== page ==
One of the most difficult things for human resource and absence management professionals to do is to keep up with changing state and local laws. Below is a brief summary of some new laws of interest:
A number of jurisdictions have updated posters, including:
- California—Family Rights Act and Pregnancy Disability Leave
- Cook County, Illinois—Paid Sick Leave
- Emeryville, California—Paid Sick Leave
- Minneapolis, Minnesota—Paid Sick Leave
- Montgomery County, Maryland—Paid Sick Leave
- Paul, Minnesota—Paid Sick Leave
The Industrial Commission has issued proposed regulations and answers to frequently asked questions (FAQs). The FAQs clarify that employers only need to allow a carryover of 40 hours from one year to the next.
Chicago has issued final paid sick leave rules.
Cook County, Illinois
Cook County has issued final paid sick leave regulations.
The City of Emeryville has updated its paid sick leave law.
Florida now requires employers with 15 or more employees to provide up to 15 days of unpaid leave to employees engaged in a Civil Air Patrol mission or training.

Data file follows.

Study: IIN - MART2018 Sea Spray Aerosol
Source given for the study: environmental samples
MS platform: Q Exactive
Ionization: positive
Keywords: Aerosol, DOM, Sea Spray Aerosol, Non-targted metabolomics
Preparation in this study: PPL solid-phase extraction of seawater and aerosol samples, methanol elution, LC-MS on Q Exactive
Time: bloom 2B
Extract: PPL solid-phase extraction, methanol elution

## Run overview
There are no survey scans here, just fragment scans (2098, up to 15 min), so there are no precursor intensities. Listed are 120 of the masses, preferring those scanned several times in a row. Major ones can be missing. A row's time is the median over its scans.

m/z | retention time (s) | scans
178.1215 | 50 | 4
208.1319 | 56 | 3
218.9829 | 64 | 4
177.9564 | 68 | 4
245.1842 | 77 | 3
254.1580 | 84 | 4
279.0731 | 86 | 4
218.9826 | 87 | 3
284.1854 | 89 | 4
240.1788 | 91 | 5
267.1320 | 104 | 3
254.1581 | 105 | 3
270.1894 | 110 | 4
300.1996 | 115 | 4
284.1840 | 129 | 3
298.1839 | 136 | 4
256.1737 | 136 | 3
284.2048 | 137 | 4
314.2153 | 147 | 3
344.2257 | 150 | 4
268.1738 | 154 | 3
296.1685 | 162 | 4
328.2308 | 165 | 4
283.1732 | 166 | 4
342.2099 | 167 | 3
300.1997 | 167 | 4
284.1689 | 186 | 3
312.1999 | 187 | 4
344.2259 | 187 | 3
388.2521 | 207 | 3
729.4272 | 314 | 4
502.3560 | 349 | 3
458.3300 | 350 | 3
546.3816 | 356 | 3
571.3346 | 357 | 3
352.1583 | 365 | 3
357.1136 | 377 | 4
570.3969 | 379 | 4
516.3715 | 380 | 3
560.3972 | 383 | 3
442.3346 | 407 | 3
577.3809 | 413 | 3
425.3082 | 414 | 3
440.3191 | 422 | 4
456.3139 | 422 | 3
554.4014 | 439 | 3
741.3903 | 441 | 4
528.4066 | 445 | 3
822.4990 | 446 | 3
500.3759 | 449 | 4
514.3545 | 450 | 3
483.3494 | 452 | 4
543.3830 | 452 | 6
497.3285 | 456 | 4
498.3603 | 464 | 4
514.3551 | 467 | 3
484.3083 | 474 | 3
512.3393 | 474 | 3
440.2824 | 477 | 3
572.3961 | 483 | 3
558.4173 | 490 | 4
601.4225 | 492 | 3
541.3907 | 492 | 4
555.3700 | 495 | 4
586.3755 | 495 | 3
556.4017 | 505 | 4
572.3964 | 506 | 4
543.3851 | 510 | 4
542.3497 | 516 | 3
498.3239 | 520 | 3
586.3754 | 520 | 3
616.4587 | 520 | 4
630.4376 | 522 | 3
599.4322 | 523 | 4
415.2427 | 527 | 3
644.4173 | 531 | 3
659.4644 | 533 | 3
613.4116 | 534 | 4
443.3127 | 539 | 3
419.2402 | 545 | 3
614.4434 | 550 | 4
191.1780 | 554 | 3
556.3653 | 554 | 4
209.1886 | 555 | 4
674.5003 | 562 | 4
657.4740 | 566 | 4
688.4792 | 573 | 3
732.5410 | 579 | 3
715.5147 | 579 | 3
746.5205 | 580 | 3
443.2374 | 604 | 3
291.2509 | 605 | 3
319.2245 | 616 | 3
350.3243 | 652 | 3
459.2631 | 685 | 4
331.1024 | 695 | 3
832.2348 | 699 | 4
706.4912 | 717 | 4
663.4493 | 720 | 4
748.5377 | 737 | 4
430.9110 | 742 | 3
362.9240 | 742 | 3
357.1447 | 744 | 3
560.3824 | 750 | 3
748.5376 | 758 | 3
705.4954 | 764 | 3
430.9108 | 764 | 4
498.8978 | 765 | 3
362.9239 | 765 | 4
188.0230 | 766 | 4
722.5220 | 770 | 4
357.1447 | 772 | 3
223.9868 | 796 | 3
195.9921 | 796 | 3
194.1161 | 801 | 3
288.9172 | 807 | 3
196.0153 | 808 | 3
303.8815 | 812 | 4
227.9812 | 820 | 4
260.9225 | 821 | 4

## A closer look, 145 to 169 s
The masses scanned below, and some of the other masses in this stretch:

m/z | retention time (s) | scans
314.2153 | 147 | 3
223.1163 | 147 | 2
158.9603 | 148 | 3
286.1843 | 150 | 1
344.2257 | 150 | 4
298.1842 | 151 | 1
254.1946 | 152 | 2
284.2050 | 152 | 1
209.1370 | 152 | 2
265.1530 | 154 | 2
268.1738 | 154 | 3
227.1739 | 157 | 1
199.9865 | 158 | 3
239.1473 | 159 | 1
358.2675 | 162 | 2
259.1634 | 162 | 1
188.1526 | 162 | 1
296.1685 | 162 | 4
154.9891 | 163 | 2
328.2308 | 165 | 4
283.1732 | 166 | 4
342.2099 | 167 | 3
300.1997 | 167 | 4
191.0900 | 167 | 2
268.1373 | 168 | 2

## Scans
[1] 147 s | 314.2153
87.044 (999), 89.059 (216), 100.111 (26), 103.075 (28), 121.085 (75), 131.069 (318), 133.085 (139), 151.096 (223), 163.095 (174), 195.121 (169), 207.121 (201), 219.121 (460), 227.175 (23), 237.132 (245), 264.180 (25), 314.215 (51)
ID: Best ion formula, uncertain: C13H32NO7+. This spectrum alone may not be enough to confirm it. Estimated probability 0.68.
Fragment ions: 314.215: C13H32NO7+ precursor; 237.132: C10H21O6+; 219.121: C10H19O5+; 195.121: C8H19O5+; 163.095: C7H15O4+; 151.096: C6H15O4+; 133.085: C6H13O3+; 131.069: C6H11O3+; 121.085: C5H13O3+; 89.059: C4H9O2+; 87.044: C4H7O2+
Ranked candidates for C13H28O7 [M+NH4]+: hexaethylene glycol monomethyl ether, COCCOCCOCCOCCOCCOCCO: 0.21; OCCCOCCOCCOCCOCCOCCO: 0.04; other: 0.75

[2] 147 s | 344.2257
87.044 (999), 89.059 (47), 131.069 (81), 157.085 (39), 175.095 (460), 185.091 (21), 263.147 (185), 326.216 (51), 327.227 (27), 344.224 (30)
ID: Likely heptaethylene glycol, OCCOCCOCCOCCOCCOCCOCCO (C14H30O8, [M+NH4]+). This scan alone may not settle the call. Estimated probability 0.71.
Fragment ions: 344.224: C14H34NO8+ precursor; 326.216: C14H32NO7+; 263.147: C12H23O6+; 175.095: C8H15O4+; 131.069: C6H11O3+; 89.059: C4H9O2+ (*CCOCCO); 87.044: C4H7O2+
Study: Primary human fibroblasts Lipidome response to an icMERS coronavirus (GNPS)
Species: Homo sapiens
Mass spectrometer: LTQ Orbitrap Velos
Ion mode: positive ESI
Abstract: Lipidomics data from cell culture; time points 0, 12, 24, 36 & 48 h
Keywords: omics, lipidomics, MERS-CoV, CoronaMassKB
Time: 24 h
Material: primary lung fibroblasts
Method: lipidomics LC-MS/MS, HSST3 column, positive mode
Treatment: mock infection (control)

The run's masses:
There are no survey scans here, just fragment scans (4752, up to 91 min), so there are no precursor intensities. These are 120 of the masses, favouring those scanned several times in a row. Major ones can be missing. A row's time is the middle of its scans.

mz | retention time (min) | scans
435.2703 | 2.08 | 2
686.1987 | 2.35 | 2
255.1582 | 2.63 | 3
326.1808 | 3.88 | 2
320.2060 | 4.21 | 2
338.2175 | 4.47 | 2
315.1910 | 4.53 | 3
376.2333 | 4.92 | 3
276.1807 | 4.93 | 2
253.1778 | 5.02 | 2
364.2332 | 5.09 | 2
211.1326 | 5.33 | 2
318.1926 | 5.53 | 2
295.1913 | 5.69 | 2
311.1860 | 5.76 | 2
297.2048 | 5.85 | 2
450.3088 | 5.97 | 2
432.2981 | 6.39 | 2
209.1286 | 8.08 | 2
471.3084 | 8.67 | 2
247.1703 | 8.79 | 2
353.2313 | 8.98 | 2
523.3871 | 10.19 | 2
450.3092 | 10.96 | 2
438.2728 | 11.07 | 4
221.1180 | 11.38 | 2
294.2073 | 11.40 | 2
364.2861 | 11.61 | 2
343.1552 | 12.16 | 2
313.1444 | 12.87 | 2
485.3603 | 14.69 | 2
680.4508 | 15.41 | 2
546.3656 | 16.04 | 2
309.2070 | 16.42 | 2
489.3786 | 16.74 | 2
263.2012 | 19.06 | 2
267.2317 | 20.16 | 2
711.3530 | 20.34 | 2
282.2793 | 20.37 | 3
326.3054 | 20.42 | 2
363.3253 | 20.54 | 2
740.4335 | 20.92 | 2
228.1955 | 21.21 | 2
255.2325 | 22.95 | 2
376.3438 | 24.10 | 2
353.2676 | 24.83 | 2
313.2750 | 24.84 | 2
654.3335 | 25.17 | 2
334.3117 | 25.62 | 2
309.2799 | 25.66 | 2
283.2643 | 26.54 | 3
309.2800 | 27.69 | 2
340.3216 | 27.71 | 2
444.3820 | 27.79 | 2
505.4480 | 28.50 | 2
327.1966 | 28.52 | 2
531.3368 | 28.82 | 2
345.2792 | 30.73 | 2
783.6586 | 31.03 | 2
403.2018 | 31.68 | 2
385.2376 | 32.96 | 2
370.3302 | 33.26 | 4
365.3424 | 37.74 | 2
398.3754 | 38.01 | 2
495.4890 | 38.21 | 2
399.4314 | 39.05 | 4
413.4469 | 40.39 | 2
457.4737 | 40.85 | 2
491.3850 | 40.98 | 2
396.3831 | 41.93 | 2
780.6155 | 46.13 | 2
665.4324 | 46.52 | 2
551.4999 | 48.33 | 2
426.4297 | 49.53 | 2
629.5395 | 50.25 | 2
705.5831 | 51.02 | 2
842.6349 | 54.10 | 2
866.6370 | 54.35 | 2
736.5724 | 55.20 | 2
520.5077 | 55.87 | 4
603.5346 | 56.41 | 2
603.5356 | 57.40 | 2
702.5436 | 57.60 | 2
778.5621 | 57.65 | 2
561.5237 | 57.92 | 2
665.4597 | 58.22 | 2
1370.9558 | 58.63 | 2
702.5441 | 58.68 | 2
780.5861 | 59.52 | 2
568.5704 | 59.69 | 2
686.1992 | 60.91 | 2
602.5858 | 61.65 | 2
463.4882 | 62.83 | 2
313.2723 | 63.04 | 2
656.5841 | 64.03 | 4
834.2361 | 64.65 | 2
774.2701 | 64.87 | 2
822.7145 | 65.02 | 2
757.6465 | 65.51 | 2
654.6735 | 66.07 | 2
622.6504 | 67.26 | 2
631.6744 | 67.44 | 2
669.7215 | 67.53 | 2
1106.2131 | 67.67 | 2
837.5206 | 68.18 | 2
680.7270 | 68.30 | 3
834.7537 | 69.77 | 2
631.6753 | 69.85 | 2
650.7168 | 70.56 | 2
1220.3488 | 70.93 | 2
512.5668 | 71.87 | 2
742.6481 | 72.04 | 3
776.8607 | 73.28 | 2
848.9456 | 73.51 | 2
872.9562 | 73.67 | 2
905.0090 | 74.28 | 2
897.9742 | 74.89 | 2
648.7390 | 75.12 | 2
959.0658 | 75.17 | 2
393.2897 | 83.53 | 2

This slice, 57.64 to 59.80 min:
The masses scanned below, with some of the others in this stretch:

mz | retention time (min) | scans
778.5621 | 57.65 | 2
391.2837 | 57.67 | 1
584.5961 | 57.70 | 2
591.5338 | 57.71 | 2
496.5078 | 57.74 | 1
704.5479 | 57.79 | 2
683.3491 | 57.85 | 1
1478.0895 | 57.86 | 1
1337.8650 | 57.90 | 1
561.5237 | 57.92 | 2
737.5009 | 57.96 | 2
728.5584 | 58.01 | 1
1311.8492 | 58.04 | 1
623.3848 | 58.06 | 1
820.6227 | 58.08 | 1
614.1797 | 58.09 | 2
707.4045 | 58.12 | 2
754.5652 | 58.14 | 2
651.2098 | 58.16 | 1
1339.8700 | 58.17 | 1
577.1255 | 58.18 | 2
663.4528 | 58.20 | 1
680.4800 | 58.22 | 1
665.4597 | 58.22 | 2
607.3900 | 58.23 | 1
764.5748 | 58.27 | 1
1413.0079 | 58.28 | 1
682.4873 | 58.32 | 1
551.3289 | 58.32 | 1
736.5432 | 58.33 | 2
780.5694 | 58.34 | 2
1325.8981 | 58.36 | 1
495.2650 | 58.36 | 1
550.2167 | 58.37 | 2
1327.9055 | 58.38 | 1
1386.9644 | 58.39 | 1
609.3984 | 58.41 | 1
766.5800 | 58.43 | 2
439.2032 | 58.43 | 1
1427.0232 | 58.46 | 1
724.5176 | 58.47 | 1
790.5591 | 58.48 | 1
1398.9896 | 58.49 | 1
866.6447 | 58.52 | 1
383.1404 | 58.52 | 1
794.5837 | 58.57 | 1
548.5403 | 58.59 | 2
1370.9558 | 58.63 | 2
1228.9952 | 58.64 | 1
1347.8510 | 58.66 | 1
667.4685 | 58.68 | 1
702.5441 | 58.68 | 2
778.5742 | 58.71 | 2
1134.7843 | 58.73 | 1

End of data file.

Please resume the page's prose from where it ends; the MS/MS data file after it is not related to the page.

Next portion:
Hawaii now permits employees to take family leave to care for siblings with a serious health condition.
There is a new Massachusetts employer assessment intended to deter enrollment in Masshealth.
Effective Jan. 1, 2018, employers will be required to provide leave of up to 160 hours for employees who have been victims of domestic violence.
Effective Oct. 1, 2017, employers will be required to provide reasonable accommodations to female employees and applicants for pregnancy, childbirth or relate medical conditions.
New York State has adopted final regulations for the Paid Family Leave Law. Employers must maintain existing health benefits for the duration of leave. The definition of wages includes tips.
Oregon has amended its paid sick time law to clarify a number of items. It is now clear that employers can cap accruals at 40 hours. The law does not cover corporate directors, LLC members, LLP partners or sole proprietors.
The State of Washington has enacted paid family leave. The legislature had approved paid family leave 10 years ago, but it was never implemented because they never found a way to pay for it.
Effective July 23, 2017, a new law also requires covered employers to provide reasonable pregnancy accommodations.